|3/9/2017 9:00:00 AM|
WORD OF FAITH
Living a transfigured life
BY SISTER ANNA MARIE MCGUAN, RSMFROM A READING FOR MARCH 12, SECOND SUNDAY OF LENT
'Join with me in suffering for the Gospel, relying on the power of God, who saved us and called us with a holy calling, not according to our works but according to His own purpose and grace...' -- 2 Tm 1:9
In Sunday's Gospel (Mt 17:1-9), Jesus takes Peter, James and John up a high mountain and is transfigured before them. As they gaze in wonder into His brilliant light, Moses and Elijah appear and speak with Jesus.
Peter offers to build three tabernacles, but, out of a mysterious cloud, the voice of the Father is heard, saying: "This is my beloved Son, with whom I am well pleased; listen to Him."
The disciples cower in terror. Suddenly, Jesus appears alone, normal as before. He touches them and tells them not to be afraid and not to tell anyone about what they have seen and heard until after the resurrection.
This is a deeply theological passage and difficult to understand, yet its placement here at the second Sunday of Lent is not accidental. We are in remote preparation for the Passion of Christ.
Like the disciples before us, we need to be strengthened to persevere through Lent and Holy Week to greet our risen Lord on Easter Sunday.
The transfiguration, as this episode is called, is Jesus' way of showing the disciples who He truly is. During the Passion, when Jesus' human flesh will be marred beyond recognition and His enemies will gloat over Him, the glory of the transfiguration will be hidden. Jesus' divinity will no longer appear.
On the mountaintop
Here on the mountain, however, He gives the disciples a glimpse of His glory and access to the mystery of the Trinity, albeit in a limited way. The glory they witness in the transfiguration will be brought to its fullness in the resurrection. In it, we begin the walk toward Calvary.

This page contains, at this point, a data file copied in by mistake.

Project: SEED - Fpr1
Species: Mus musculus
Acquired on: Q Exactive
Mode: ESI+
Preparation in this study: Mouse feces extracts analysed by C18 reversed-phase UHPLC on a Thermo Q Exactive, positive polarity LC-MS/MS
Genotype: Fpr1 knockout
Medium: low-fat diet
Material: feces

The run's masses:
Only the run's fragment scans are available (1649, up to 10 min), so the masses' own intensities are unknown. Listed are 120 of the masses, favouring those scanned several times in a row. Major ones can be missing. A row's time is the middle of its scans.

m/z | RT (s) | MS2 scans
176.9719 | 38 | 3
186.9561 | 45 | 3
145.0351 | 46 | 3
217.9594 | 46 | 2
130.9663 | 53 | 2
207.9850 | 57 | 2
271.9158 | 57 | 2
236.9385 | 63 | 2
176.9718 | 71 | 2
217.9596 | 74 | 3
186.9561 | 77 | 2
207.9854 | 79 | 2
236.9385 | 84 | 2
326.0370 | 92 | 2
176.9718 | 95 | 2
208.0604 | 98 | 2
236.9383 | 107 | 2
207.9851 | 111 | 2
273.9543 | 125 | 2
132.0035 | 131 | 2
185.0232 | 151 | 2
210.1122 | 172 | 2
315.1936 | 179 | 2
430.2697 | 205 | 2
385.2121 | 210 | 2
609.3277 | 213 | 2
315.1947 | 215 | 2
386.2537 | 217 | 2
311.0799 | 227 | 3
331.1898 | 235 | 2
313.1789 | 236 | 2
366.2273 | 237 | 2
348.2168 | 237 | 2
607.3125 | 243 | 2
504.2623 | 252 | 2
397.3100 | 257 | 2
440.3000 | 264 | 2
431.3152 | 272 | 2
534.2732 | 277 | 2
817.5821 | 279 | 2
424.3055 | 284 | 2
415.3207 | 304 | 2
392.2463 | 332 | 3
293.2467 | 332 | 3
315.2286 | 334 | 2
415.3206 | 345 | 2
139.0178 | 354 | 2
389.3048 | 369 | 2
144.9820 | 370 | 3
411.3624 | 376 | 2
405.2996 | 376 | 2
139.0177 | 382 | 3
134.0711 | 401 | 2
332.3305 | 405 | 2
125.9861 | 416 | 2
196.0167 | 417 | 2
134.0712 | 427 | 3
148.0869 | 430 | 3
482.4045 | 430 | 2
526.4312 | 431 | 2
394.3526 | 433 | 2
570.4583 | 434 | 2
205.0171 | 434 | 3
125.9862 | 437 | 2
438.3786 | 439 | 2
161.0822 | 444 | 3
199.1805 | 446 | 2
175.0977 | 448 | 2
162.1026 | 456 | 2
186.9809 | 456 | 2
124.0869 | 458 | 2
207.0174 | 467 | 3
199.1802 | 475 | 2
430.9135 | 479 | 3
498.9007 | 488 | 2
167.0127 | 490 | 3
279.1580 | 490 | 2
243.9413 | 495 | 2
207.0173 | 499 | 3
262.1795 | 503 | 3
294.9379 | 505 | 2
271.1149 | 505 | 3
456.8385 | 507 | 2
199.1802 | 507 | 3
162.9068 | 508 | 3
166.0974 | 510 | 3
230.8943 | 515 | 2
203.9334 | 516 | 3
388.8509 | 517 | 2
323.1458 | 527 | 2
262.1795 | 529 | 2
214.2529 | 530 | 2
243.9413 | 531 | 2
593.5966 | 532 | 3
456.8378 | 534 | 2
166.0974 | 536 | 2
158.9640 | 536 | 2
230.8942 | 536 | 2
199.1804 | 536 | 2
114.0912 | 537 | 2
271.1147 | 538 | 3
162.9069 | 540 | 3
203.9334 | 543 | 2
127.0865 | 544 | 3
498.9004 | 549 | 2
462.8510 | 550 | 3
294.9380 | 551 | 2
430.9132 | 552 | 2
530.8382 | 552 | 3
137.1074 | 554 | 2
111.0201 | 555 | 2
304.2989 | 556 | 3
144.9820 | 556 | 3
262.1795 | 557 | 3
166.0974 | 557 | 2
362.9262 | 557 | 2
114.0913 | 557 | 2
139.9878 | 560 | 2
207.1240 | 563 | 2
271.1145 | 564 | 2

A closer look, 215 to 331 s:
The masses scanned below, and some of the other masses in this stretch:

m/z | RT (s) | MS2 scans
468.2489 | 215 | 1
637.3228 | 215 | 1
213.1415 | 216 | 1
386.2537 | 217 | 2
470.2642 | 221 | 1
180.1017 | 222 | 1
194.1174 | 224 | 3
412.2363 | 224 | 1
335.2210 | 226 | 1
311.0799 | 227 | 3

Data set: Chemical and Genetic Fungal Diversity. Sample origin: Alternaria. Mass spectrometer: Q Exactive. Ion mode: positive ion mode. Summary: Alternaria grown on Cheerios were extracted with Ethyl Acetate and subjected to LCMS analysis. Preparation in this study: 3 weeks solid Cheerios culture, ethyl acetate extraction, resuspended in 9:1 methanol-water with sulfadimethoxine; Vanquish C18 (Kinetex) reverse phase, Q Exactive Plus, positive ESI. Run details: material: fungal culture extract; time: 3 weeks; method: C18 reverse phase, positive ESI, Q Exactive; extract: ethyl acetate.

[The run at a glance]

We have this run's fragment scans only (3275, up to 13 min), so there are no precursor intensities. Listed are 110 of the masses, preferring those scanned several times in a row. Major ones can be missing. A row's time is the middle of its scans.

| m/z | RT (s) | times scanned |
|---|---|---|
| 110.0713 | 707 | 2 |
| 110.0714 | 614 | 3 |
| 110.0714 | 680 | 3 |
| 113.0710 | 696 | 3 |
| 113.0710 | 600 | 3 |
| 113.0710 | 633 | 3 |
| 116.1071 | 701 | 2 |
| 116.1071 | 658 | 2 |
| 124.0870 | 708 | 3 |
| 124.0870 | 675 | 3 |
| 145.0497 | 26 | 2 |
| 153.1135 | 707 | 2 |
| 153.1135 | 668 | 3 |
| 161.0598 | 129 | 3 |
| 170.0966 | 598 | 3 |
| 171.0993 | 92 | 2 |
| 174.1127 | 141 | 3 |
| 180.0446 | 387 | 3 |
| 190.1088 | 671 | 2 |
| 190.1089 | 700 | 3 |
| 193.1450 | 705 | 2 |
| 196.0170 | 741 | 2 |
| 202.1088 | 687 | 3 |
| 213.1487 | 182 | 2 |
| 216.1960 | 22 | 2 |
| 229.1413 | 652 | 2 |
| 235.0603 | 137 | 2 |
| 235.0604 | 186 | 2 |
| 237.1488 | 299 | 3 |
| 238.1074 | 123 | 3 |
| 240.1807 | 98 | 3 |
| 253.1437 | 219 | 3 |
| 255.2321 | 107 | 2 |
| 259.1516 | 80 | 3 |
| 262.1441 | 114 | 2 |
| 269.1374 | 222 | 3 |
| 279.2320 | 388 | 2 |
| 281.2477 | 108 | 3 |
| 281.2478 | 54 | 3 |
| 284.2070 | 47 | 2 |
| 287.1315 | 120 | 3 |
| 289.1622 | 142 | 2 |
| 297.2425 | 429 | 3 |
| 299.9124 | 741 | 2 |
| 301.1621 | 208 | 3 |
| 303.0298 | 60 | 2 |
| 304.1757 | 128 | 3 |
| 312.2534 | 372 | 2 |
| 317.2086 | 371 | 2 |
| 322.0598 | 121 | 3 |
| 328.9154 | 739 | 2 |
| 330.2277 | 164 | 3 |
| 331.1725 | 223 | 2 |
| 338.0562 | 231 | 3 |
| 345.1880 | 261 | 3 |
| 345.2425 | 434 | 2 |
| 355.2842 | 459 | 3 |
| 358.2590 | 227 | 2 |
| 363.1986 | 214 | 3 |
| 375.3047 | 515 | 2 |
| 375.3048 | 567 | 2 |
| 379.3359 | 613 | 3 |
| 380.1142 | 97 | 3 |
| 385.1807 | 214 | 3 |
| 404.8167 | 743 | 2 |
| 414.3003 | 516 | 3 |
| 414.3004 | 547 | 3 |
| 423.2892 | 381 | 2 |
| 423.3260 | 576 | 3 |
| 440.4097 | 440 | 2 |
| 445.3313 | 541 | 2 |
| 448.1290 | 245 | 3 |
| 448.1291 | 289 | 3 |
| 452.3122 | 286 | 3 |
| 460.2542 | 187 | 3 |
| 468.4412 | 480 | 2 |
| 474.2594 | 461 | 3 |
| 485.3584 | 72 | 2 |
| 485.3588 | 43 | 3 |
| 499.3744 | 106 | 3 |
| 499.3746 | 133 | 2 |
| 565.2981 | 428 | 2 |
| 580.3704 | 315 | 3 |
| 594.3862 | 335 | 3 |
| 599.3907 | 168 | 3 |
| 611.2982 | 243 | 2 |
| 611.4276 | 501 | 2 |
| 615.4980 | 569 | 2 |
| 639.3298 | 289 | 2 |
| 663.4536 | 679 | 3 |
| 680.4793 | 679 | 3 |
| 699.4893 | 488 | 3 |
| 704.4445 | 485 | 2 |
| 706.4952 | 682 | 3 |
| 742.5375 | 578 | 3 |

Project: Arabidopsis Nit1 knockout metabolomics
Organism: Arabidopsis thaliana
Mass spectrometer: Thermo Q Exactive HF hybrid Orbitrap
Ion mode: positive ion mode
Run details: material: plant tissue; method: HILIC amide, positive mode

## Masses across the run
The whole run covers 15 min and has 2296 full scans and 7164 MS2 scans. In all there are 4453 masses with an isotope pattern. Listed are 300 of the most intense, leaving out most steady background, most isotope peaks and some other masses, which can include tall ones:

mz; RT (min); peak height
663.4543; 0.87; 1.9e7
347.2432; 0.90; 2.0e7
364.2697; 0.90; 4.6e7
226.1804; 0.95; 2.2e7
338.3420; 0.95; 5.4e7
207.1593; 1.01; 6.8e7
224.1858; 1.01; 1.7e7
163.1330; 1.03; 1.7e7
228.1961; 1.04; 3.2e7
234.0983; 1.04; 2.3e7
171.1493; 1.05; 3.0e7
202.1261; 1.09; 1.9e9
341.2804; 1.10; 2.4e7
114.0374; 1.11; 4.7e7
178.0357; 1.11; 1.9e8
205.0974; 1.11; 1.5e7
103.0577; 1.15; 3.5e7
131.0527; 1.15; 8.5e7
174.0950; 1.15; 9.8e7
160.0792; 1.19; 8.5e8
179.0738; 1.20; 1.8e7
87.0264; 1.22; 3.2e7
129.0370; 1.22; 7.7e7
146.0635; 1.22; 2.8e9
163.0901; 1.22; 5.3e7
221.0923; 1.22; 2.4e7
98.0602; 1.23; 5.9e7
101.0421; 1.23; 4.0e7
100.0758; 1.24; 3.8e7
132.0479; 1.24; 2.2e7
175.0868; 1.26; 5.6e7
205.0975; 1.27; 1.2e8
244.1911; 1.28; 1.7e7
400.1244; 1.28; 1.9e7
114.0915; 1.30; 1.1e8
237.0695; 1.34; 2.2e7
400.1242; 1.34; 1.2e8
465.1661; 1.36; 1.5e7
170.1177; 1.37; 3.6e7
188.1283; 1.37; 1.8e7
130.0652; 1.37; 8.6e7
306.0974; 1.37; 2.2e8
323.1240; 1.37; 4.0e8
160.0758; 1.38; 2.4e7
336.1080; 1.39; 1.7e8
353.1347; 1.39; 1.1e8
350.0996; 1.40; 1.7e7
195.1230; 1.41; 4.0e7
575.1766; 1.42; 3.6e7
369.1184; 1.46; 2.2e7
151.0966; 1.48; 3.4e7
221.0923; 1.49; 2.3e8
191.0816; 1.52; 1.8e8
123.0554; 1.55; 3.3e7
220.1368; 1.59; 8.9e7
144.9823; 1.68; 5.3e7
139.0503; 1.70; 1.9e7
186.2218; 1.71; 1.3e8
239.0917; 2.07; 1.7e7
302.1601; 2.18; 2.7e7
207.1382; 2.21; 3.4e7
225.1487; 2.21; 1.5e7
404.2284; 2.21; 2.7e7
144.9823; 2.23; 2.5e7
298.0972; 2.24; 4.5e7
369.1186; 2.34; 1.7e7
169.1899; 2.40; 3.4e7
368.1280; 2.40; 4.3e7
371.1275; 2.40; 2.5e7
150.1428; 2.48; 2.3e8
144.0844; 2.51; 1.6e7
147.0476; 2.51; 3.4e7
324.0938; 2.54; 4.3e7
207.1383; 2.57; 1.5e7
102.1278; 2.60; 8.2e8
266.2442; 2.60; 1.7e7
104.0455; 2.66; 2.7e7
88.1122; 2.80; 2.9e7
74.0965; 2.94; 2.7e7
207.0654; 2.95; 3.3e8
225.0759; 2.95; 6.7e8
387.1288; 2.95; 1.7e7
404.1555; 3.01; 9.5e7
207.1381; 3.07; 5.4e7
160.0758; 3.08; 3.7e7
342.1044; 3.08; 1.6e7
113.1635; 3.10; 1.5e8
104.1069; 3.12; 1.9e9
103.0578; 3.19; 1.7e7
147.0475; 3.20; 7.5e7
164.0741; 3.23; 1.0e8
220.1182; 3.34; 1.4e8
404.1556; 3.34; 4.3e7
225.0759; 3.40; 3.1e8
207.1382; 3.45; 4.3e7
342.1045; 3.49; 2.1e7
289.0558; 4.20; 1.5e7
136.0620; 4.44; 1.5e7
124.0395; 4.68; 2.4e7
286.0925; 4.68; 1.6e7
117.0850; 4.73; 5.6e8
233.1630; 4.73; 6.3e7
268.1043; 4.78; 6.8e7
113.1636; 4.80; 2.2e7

In the routine of daily life and the discipline of Lent, the transfiguration is an upward call for us. It focuses our attention on Jesus, who brings meaning and purpose to our days. It allows us to see the glory hidden within the mundane, to recognize that the glory of Christ is hidden beneath and behind all that we experience.
To see this, of course, requires faith. The faith of Abraham, as demonstrated in our first reading (Gn 12:1-4a), is a model for us. Abraham was called out of Haran, his home, to journey to a land God would show him. He was called forth like the disciples were taken up the mountain by Jesus.
Leap of faith
What was required of Abraham -- and is required of us -- is trust to take that step toward our new home with God. If we do, the transfiguration awaits. We begin to see Jesus as He truly is: Lord of all and the Son of the Blessed One.
We also begin to live a transfigured life. Living a transfigured life through faith can necessitate a choice between our love for God and our love for ourselves. In other words, we may have to choose to renounce certain habits, certain behaviors that have become second nature to us, but keep us from loving God as we are meant to.
Vicious habits make us less than human; virtuous habits make us like God. The option for the transfigured life is made one choice at a time.
To choose life in this way requires perseverance and courage. That is why St. Paul urges St. Timothy (2 Tm 1:8b-10) not to be ashamed of the Gospel, nor of the transformation the Gospel demands.
The goal, which we know by faith, is far greater than anything we can hope for or imagine: "life and immortality in Christ Jesus." It belongs, however, only to the one who believes and walks in faith up the mountain.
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